Radar level transmitters are often referred to as “non-contact” radar because the antenna or “horn” does not come into contact with the product or process being measured. This is in contrast to Guide Wave Radar (GWR) which requires contact with the product being measured.
The measurement principle of radar is; Time-of-Flight (ToF) using microwave energy. Extremely short microwave pulses at a given wave length are transmitted by the antenna system to the measured product. The pulses are reflected by the product surface and received back by the antenna system. The time from transmission to reception of the signals is proportional to the distance or product level in the vessel (ToF). A special time stretching procedure ensures reliable and precise measurement of the extremely short transmission periods and the conversion into a level measurement.
The typical radar sensor operates with low emitted power in the C, K ,or W band frequency ranges, each of which offer high reliability and tight accuracy in their respective applications:
Low frequency C band sensors (~6GHz) are typically used for continuous level measurement of liquids under difficult process conditions. They are suitable for applications in storage tanks, process vessels or standpipe. C band radars perform well in process vessels where build-up, foaming, or strong agitation is present. The C band frequency can have difficulties when measuring short ranges or when nozzle space limited due to the larger antenna systems they require.
Mid frequency K band sensors (~26GHz) are suitable for continuous level measurement of almost all liquids. They are likely the most common used radar frequency and are suitable for storage containers, reactors and process vessels, even under difficult process conditions. With the a large variety of antenna systems and materials, K band are a common solution for almost all typical applications and processes. The exception being where heavy vapors or dense foams are to be expected.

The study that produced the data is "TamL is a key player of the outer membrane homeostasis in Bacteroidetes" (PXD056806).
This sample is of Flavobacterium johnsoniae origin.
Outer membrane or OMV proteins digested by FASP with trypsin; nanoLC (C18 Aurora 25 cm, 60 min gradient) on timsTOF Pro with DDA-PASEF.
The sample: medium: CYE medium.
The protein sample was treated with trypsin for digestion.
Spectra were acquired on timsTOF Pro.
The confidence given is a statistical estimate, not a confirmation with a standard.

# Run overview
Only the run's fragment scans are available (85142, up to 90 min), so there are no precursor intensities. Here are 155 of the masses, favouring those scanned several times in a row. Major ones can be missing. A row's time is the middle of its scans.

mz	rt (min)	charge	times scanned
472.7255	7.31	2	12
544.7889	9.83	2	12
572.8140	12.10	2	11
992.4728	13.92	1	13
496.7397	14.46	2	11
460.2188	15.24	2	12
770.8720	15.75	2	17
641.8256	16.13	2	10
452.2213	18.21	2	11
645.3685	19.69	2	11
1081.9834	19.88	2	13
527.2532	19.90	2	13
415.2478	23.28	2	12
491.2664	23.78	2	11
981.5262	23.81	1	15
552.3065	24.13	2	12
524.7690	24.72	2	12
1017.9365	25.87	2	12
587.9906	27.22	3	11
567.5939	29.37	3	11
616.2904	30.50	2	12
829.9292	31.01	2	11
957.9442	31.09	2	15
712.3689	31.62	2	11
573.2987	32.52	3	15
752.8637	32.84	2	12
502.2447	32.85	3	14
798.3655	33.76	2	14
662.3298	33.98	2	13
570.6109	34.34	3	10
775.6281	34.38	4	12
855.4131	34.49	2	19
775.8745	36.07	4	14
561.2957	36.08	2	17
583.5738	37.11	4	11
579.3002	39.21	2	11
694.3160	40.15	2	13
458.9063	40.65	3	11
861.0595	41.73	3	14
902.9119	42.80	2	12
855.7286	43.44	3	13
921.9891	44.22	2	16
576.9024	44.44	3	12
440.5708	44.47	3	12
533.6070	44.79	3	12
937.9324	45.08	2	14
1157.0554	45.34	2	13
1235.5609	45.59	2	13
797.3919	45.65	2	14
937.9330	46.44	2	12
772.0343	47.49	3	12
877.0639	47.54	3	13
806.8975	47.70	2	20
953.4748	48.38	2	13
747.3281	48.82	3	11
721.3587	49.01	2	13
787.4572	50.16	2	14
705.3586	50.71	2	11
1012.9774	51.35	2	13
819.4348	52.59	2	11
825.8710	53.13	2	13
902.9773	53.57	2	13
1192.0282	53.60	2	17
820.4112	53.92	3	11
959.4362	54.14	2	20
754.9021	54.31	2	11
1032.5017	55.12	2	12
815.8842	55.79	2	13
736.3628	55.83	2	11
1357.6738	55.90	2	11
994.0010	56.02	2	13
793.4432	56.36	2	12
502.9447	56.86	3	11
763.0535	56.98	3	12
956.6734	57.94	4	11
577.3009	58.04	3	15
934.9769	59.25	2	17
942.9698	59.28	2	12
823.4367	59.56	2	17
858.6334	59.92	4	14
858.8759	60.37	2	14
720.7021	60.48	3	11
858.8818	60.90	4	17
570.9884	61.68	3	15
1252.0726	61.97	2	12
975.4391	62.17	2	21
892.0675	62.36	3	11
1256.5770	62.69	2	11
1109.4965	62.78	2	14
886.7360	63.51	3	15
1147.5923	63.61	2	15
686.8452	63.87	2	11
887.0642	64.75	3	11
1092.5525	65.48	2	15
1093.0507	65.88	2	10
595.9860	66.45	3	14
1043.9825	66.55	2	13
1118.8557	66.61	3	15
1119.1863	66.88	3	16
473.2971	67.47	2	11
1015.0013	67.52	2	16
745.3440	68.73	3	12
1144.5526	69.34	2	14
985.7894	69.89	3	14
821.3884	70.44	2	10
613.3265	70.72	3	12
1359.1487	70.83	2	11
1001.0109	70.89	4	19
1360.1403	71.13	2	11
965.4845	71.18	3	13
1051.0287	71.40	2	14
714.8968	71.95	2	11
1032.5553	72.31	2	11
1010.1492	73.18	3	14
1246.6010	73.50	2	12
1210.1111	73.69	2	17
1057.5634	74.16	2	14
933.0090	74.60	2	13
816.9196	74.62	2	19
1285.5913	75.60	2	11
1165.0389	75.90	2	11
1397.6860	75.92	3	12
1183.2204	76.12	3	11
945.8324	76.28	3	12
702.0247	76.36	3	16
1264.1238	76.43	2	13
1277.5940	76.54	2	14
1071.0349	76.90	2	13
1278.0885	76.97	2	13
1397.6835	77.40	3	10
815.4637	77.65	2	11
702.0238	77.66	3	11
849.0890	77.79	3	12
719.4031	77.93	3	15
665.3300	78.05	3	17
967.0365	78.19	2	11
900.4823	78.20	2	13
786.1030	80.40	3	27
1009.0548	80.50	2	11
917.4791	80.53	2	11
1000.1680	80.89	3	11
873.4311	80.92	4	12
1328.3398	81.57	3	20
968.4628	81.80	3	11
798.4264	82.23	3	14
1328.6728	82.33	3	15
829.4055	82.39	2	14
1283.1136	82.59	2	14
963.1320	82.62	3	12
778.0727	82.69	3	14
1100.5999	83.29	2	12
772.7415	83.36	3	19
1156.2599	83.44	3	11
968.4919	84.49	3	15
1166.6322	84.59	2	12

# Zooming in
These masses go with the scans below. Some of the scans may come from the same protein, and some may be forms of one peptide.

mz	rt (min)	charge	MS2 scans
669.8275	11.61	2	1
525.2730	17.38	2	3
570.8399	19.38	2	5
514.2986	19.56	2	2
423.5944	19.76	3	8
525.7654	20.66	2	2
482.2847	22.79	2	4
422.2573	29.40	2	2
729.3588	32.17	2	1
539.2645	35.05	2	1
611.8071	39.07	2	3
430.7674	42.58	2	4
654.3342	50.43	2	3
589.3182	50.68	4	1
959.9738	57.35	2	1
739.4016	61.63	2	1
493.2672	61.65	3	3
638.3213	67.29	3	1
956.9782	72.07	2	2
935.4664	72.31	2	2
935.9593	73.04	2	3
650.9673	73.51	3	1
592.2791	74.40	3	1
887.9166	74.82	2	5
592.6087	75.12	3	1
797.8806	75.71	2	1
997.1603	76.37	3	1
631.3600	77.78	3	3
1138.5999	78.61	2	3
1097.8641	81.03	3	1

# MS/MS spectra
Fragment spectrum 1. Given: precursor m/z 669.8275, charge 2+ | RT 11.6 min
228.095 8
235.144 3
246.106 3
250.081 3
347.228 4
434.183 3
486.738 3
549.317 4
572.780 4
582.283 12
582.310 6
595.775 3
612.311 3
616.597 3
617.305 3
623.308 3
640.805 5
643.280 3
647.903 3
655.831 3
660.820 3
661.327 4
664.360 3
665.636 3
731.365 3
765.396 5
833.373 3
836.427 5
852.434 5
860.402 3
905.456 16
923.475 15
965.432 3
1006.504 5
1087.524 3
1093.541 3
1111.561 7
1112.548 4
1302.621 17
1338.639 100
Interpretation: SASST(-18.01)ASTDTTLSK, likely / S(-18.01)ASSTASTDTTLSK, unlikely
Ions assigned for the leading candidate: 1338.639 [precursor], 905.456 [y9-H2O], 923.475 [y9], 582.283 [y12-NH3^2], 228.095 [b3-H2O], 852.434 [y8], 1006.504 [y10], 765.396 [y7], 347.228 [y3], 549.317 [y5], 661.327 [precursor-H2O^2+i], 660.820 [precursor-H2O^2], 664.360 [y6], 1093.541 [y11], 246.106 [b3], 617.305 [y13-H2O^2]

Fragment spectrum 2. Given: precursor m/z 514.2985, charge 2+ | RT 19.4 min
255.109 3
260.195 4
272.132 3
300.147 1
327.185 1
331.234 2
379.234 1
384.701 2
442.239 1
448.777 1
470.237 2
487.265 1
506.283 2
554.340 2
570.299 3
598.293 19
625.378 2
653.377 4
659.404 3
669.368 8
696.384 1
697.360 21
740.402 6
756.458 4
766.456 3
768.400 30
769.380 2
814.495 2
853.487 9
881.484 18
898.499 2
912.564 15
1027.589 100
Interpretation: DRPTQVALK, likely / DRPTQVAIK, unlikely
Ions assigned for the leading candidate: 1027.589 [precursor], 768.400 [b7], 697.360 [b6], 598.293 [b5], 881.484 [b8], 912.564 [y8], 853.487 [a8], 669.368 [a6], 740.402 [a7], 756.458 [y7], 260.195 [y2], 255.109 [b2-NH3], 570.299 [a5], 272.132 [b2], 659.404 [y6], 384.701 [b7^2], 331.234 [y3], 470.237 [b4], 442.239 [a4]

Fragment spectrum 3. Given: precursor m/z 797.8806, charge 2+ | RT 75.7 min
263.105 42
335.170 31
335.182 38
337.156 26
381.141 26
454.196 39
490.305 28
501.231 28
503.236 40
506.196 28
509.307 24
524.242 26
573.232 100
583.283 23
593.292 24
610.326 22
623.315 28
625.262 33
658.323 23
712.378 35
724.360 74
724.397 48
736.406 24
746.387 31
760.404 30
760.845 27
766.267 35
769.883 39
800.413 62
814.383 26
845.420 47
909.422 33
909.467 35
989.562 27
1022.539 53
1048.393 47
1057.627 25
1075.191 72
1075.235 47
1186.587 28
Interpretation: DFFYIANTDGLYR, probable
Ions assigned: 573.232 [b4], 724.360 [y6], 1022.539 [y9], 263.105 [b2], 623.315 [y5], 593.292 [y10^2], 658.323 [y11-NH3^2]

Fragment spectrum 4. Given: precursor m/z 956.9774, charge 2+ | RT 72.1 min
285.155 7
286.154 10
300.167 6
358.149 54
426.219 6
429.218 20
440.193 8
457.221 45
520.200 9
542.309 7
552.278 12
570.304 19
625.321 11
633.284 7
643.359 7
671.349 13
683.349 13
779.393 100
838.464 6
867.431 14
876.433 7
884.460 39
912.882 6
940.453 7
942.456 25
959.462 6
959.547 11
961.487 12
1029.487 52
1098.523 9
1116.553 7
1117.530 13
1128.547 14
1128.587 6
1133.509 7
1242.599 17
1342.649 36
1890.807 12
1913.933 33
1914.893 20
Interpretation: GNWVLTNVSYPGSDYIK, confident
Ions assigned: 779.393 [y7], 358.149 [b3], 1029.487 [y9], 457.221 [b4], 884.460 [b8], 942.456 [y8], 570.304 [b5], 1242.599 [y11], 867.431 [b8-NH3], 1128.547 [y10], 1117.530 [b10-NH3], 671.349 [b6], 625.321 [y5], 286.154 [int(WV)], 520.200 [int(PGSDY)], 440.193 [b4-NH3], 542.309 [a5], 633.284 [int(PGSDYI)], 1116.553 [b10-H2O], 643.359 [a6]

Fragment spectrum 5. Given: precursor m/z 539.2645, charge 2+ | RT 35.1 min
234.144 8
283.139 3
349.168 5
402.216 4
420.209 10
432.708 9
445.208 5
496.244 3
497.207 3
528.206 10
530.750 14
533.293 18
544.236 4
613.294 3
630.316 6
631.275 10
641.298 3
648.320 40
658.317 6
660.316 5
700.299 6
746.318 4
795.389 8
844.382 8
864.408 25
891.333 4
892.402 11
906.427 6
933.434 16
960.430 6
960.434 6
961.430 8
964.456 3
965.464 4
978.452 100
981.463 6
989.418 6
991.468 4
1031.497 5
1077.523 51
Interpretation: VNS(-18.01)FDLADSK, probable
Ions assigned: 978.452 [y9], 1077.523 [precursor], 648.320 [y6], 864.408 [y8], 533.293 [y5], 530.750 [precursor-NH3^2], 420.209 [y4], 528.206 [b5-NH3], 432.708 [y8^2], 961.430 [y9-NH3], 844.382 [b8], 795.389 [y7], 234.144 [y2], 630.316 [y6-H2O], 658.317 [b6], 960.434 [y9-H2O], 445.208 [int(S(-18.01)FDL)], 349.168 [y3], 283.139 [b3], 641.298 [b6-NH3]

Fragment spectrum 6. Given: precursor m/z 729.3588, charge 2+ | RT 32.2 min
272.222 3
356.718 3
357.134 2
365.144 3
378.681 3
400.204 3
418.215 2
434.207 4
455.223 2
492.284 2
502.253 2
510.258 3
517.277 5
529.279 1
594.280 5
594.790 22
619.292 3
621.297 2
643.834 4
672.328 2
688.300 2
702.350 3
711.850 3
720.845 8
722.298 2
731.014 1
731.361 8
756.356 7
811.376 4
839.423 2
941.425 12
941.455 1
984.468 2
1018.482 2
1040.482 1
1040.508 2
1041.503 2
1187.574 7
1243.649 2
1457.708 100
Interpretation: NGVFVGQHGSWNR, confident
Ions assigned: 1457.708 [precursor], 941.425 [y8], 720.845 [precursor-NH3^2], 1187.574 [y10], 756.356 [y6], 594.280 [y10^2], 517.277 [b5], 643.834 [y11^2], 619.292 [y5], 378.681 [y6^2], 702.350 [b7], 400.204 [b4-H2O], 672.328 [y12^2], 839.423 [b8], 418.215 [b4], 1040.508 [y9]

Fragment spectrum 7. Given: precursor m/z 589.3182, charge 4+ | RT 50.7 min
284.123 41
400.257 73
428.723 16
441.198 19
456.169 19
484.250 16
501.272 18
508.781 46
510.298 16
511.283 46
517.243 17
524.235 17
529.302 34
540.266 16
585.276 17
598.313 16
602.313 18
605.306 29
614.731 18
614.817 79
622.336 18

High frequency W band sensors (~80GHz) are suitable for continuous level measurement of liquids and bulk solids, in addition they can have particular advantages where K & C band radars have historically struggled. Small process fittings available with the W band sensors offer flexibility in small vessels or tight mounting spaces. The increased signal focus can increase the reliability in narrow silo or vessels with stirrers, agitators, baffles, heating spirals, etc. and avoid the common false signals from obstruction. The W band is also successful in measuring very low dielectric liquids such as liquified natural gases.
Over the past 3-4 decades, radar has emerged as one of the preferred level technologies in the process control industry. While every level application has specific details that require thought and consideration; the development and optimization of these 3 frequency ranges has made an ever-increasing number of applications solvable (and more importantly reliable) with non-contacting technology.